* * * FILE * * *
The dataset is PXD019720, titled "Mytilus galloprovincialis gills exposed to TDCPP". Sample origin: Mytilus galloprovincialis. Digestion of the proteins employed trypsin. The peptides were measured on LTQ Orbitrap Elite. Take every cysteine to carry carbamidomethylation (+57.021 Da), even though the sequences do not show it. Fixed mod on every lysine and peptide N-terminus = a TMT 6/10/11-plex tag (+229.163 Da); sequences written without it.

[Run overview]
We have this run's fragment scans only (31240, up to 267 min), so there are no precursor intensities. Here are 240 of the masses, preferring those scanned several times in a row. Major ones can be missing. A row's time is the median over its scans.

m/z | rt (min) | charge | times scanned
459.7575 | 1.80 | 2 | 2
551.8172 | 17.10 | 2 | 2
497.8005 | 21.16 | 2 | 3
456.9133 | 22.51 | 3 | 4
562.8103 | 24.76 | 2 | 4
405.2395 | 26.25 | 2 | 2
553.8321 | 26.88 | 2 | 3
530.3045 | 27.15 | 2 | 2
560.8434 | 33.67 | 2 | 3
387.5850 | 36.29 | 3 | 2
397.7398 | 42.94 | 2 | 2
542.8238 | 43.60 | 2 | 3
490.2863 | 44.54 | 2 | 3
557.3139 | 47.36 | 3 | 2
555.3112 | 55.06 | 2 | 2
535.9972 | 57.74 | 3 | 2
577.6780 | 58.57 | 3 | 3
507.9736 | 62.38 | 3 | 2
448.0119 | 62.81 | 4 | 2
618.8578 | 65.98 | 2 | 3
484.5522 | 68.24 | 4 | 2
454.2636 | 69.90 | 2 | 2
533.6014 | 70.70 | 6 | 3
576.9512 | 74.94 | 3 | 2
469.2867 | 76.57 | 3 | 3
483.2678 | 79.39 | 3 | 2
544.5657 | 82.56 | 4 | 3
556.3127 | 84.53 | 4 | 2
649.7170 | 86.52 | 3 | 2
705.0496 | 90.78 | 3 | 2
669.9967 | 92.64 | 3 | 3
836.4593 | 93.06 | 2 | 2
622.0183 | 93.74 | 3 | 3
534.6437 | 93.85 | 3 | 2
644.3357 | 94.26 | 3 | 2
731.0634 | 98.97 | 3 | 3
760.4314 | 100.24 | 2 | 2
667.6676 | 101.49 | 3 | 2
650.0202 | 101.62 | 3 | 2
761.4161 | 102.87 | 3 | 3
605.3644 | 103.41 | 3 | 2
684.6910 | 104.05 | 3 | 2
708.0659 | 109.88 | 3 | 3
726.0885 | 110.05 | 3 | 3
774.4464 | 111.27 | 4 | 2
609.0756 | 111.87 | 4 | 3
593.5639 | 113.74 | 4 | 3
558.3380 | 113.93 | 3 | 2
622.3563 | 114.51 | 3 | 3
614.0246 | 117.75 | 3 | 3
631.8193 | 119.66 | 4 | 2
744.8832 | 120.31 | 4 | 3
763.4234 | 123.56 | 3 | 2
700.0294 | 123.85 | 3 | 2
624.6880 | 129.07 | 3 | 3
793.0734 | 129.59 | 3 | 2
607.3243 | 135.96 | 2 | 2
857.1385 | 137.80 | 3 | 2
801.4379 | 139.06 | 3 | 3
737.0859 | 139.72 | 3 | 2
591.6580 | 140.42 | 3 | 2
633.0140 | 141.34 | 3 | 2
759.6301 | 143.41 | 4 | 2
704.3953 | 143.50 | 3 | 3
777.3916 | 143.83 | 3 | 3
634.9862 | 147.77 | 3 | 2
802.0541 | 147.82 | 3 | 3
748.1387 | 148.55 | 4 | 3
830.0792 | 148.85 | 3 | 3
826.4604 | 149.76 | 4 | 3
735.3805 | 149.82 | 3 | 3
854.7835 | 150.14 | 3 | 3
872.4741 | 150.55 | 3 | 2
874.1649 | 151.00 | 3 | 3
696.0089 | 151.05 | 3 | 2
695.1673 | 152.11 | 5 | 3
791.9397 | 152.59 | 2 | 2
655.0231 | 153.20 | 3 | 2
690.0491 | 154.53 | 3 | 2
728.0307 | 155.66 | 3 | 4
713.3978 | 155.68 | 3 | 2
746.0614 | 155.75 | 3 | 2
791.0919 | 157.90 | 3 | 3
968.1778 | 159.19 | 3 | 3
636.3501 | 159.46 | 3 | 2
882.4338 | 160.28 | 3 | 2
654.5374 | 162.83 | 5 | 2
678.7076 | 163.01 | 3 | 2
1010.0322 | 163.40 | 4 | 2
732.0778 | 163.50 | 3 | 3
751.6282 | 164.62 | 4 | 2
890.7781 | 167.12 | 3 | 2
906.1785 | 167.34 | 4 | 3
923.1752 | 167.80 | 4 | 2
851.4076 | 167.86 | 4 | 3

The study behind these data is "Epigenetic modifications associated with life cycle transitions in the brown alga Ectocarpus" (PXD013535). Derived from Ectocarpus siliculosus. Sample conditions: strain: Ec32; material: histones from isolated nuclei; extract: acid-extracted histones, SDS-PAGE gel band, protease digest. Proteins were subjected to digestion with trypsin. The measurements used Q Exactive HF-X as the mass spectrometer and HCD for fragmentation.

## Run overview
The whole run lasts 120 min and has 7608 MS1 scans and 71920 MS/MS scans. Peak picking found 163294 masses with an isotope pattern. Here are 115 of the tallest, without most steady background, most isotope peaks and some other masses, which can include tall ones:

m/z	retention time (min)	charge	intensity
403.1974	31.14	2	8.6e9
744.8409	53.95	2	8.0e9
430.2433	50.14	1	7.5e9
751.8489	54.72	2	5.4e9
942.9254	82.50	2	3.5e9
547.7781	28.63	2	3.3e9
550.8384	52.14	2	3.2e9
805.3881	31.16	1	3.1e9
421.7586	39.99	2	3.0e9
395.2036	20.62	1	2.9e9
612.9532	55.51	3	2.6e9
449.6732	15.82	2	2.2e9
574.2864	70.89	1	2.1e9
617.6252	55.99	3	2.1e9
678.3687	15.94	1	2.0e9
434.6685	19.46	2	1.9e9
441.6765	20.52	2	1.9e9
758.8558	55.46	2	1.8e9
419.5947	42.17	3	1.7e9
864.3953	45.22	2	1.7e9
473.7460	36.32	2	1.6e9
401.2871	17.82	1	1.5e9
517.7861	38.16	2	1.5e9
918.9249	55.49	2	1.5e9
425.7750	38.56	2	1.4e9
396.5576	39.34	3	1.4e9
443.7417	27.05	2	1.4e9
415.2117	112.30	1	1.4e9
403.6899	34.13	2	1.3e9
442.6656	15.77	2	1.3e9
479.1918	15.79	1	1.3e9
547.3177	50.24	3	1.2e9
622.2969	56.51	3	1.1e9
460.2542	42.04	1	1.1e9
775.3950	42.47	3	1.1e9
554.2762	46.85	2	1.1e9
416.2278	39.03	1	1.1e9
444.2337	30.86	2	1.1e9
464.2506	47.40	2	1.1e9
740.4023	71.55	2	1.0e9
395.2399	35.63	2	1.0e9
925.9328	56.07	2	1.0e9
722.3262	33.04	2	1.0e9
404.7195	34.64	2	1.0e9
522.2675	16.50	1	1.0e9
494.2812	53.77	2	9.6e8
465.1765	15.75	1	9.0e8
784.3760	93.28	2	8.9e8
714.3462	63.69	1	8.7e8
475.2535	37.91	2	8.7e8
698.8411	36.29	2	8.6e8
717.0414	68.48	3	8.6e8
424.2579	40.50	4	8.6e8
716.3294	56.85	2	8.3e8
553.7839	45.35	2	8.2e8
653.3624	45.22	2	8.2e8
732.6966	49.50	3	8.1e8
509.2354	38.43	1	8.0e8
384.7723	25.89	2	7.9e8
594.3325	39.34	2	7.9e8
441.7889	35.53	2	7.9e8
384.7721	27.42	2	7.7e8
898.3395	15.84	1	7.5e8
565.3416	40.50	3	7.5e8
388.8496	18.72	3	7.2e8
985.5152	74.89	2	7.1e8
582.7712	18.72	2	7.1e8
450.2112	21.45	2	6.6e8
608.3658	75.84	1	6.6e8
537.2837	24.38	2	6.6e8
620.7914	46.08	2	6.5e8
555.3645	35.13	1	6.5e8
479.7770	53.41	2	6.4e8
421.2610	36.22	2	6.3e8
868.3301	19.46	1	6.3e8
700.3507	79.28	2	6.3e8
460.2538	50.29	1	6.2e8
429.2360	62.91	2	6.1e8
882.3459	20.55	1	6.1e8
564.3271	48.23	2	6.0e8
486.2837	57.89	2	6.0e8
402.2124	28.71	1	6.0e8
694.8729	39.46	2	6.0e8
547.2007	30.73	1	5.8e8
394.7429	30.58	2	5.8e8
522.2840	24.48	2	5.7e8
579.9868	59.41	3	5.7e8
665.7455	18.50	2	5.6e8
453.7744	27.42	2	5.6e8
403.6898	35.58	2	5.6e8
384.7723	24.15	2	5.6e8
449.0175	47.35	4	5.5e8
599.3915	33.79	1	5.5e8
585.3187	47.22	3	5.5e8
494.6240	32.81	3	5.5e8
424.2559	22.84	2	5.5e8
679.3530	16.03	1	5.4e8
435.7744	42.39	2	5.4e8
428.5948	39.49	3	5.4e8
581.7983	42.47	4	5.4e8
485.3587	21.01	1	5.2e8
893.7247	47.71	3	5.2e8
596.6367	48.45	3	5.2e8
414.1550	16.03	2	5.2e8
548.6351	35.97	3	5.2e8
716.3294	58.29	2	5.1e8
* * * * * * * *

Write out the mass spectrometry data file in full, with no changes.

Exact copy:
The dataset is PXD019720, titled "Mytilus galloprovincialis gills exposed to TDCPP". Sample origin: Mytilus galloprovincialis. Digestion of the proteins employed trypsin. The peptides were measured on LTQ Orbitrap Elite. Take every cysteine to carry carbamidomethylation (+57.021 Da), even though the sequences do not show it. Fixed mod on every lysine and peptide N-terminus = a TMT 6/10/11-plex tag (+229.163 Da); sequences written without it.

[Run overview]
We have this run's fragment scans only (31240, up to 267 min), so there are no precursor intensities. Here are 240 of the masses, preferring those scanned several times in a row. Major ones can be missing. A row's time is the median over its scans.

m/z | rt (min) | charge | times scanned
459.7575 | 1.80 | 2 | 2
551.8172 | 17.10 | 2 | 2
497.8005 | 21.16 | 2 | 3
456.9133 | 22.51 | 3 | 4
562.8103 | 24.76 | 2 | 4
405.2395 | 26.25 | 2 | 2
553.8321 | 26.88 | 2 | 3
530.3045 | 27.15 | 2 | 2
560.8434 | 33.67 | 2 | 3
387.5850 | 36.29 | 3 | 2
397.7398 | 42.94 | 2 | 2
542.8238 | 43.60 | 2 | 3
490.2863 | 44.54 | 2 | 3
557.3139 | 47.36 | 3 | 2
555.3112 | 55.06 | 2 | 2
535.9972 | 57.74 | 3 | 2
577.6780 | 58.57 | 3 | 3
507.9736 | 62.38 | 3 | 2
448.0119 | 62.81 | 4 | 2
618.8578 | 65.98 | 2 | 3
484.5522 | 68.24 | 4 | 2
454.2636 | 69.90 | 2 | 2
533.6014 | 70.70 | 6 | 3
576.9512 | 74.94 | 3 | 2
469.2867 | 76.57 | 3 | 3
483.2678 | 79.39 | 3 | 2
544.5657 | 82.56 | 4 | 3
556.3127 | 84.53 | 4 | 2
649.7170 | 86.52 | 3 | 2
705.0496 | 90.78 | 3 | 2
669.9967 | 92.64 | 3 | 3
836.4593 | 93.06 | 2 | 2
622.0183 | 93.74 | 3 | 3
534.6437 | 93.85 | 3 | 2
644.3357 | 94.26 | 3 | 2
731.0634 | 98.97 | 3 | 3
760.4314 | 100.24 | 2 | 2
667.6676 | 101.49 | 3 | 2
650.0202 | 101.62 | 3 | 2
761.4161 | 102.87 | 3 | 3
605.3644 | 103.41 | 3 | 2
684.6910 | 104.05 | 3 | 2
708.0659 | 109.88 | 3 | 3
726.0885 | 110.05 | 3 | 3
774.4464 | 111.27 | 4 | 2
609.0756 | 111.87 | 4 | 3
593.5639 | 113.74 | 4 | 3
558.3380 | 113.93 | 3 | 2
622.3563 | 114.51 | 3 | 3
614.0246 | 117.75 | 3 | 3
631.8193 | 119.66 | 4 | 2
744.8832 | 120.31 | 4 | 3
763.4234 | 123.56 | 3 | 2
700.0294 | 123.85 | 3 | 2
624.6880 | 129.07 | 3 | 3
793.0734 | 129.59 | 3 | 2
607.3243 | 135.96 | 2 | 2
857.1385 | 137.80 | 3 | 2
801.4379 | 139.06 | 3 | 3
737.0859 | 139.72 | 3 | 2
591.6580 | 140.42 | 3 | 2
633.0140 | 141.34 | 3 | 2
759.6301 | 143.41 | 4 | 2
704.3953 | 143.50 | 3 | 3
777.3916 | 143.83 | 3 | 3
634.9862 | 147.77 | 3 | 2
802.0541 | 147.82 | 3 | 3
748.1387 | 148.55 | 4 | 3
830.0792 | 148.85 | 3 | 3
826.4604 | 149.76 | 4 | 3
735.3805 | 149.82 | 3 | 3
854.7835 | 150.14 | 3 | 3
872.4741 | 150.55 | 3 | 2
874.1649 | 151.00 | 3 | 3
696.0089 | 151.05 | 3 | 2
695.1673 | 152.11 | 5 | 3
791.9397 | 152.59 | 2 | 2
655.0231 | 153.20 | 3 | 2
690.0491 | 154.53 | 3 | 2
728.0307 | 155.66 | 3 | 4
713.3978 | 155.68 | 3 | 2
746.0614 | 155.75 | 3 | 2
791.0919 | 157.90 | 3 | 3
968.1778 | 159.19 | 3 | 3
636.3501 | 159.46 | 3 | 2
882.4338 | 160.28 | 3 | 2
654.5374 | 162.83 | 5 | 2
678.7076 | 163.01 | 3 | 2
1010.0322 | 163.40 | 4 | 2
732.0778 | 163.50 | 3 | 3
751.6282 | 164.62 | 4 | 2
890.7781 | 167.12 | 3 | 2
906.1785 | 167.34 | 4 | 3
923.1752 | 167.80 | 4 | 2
851.4076 | 167.86 | 4 | 3

The study behind these data is "Epigenetic modifications associated with life cycle transitions in the brown alga Ectocarpus" (PXD013535). Derived from Ectocarpus siliculosus. Sample conditions: strain: Ec32; material: histones from isolated nuclei; extract: acid-extracted histones, SDS-PAGE gel band, protease digest. Proteins were subjected to digestion with trypsin. The measurements used Q Exactive HF-X as the mass spectrometer and HCD for fragmentation.

## Run overview
The whole run lasts 120 min and has 7608 MS1 scans and 71920 MS/MS scans. Peak picking found 163294 masses with an isotope pattern. Here are 115 of the tallest, without most steady background, most isotope peaks and some other masses, which can include tall ones:

m/z	retention time (min)	charge	intensity
403.1974	31.14	2	8.6e9
744.8409	53.95	2	8.0e9
430.2433	50.14	1	7.5e9
751.8489	54.72	2	5.4e9
942.9254	82.50	2	3.5e9
547.7781	28.63	2	3.3e9
550.8384	52.14	2	3.2e9
805.3881	31.16	1	3.1e9
421.7586	39.99	2	3.0e9
395.2036	20.62	1	2.9e9
612.9532	55.51	3	2.6e9
449.6732	15.82	2	2.2e9
574.2864	70.89	1	2.1e9
617.6252	55.99	3	2.1e9
678.3687	15.94	1	2.0e9
434.6685	19.46	2	1.9e9
441.6765	20.52	2	1.9e9
758.8558	55.46	2	1.8e9
419.5947	42.17	3	1.7e9
864.3953	45.22	2	1.7e9
473.7460	36.32	2	1.6e9
401.2871	17.82	1	1.5e9
517.7861	38.16	2	1.5e9
918.9249	55.49	2	1.5e9
425.7750	38.56	2	1.4e9
396.5576	39.34	3	1.4e9
443.7417	27.05	2	1.4e9
415.2117	112.30	1	1.4e9
403.6899	34.13	2	1.3e9
442.6656	15.77	2	1.3e9
479.1918	15.79	1	1.3e9
547.3177	50.24	3	1.2e9
622.2969	56.51	3	1.1e9
460.2542	42.04	1	1.1e9
775.3950	42.47	3	1.1e9
554.2762	46.85	2	1.1e9
416.2278	39.03	1	1.1e9
444.2337	30.86	2	1.1e9
464.2506	47.40	2	1.1e9
740.4023	71.55	2	1.0e9
395.2399	35.63	2	1.0e9
925.9328	56.07	2	1.0e9
722.3262	33.04	2	1.0e9
404.7195	34.64	2	1.0e9
522.2675	16.50	1	1.0e9
494.2812	53.77	2	9.6e8
465.1765	15.75	1	9.0e8
784.3760	93.28	2	8.9e8
714.3462	63.69	1	8.7e8
475.2535	37.91	2	8.7e8
698.8411	36.29	2	8.6e8
717.0414	68.48	3	8.6e8
424.2579	40.50	4	8.6e8
716.3294	56.85	2	8.3e8
553.7839	45.35	2	8.2e8
653.3624	45.22	2	8.2e8
732.6966	49.50	3	8.1e8
509.2354	38.43	1	8.0e8
384.7723	25.89	2	7.9e8
594.3325	39.34	2	7.9e8
441.7889	35.53	2	7.9e8
384.7721	27.42	2	7.7e8
898.3395	15.84	1	7.5e8
565.3416	40.50	3	7.5e8
388.8496	18.72	3	7.2e8
985.5152	74.89	2	7.1e8
582.7712	18.72	2	7.1e8
450.2112	21.45	2	6.6e8
608.3658	75.84	1	6.6e8
537.2837	24.38	2	6.6e8
620.7914	46.08	2	6.5e8
555.3645	35.13	1	6.5e8
479.7770	53.41	2	6.4e8
421.2610	36.22	2	6.3e8
868.3301	19.46	1	6.3e8
700.3507	79.28	2	6.3e8
460.2538	50.29	1	6.2e8
429.2360	62.91	2	6.1e8
882.3459	20.55	1	6.1e8
564.3271	48.23	2	6.0e8
486.2837	57.89	2	6.0e8
402.2124	28.71	1	6.0e8
694.8729	39.46	2	6.0e8
547.2007	30.73	1	5.8e8
394.7429	30.58	2	5.8e8
522.2840	24.48	2	5.7e8
579.9868	59.41	3	5.7e8
665.7455	18.50	2	5.6e8
453.7744	27.42	2	5.6e8
403.6898	35.58	2	5.6e8
384.7723	24.15	2	5.6e8
449.0175	47.35	4	5.5e8
599.3915	33.79	1	5.5e8
585.3187	47.22	3	5.5e8
494.6240	32.81	3	5.5e8
424.2559	22.84	2	5.5e8
679.3530	16.03	1	5.4e8
435.7744	42.39	2	5.4e8
428.5948	39.49	3	5.4e8
581.7983	42.47	4	5.4e8
485.3587	21.01	1	5.2e8
893.7247	47.71	3	5.2e8
596.6367	48.45	3	5.2e8
414.1550	16.03	2	5.2e8
548.6351	35.97	3	5.2e8
716.3294	58.29	2	5.1e8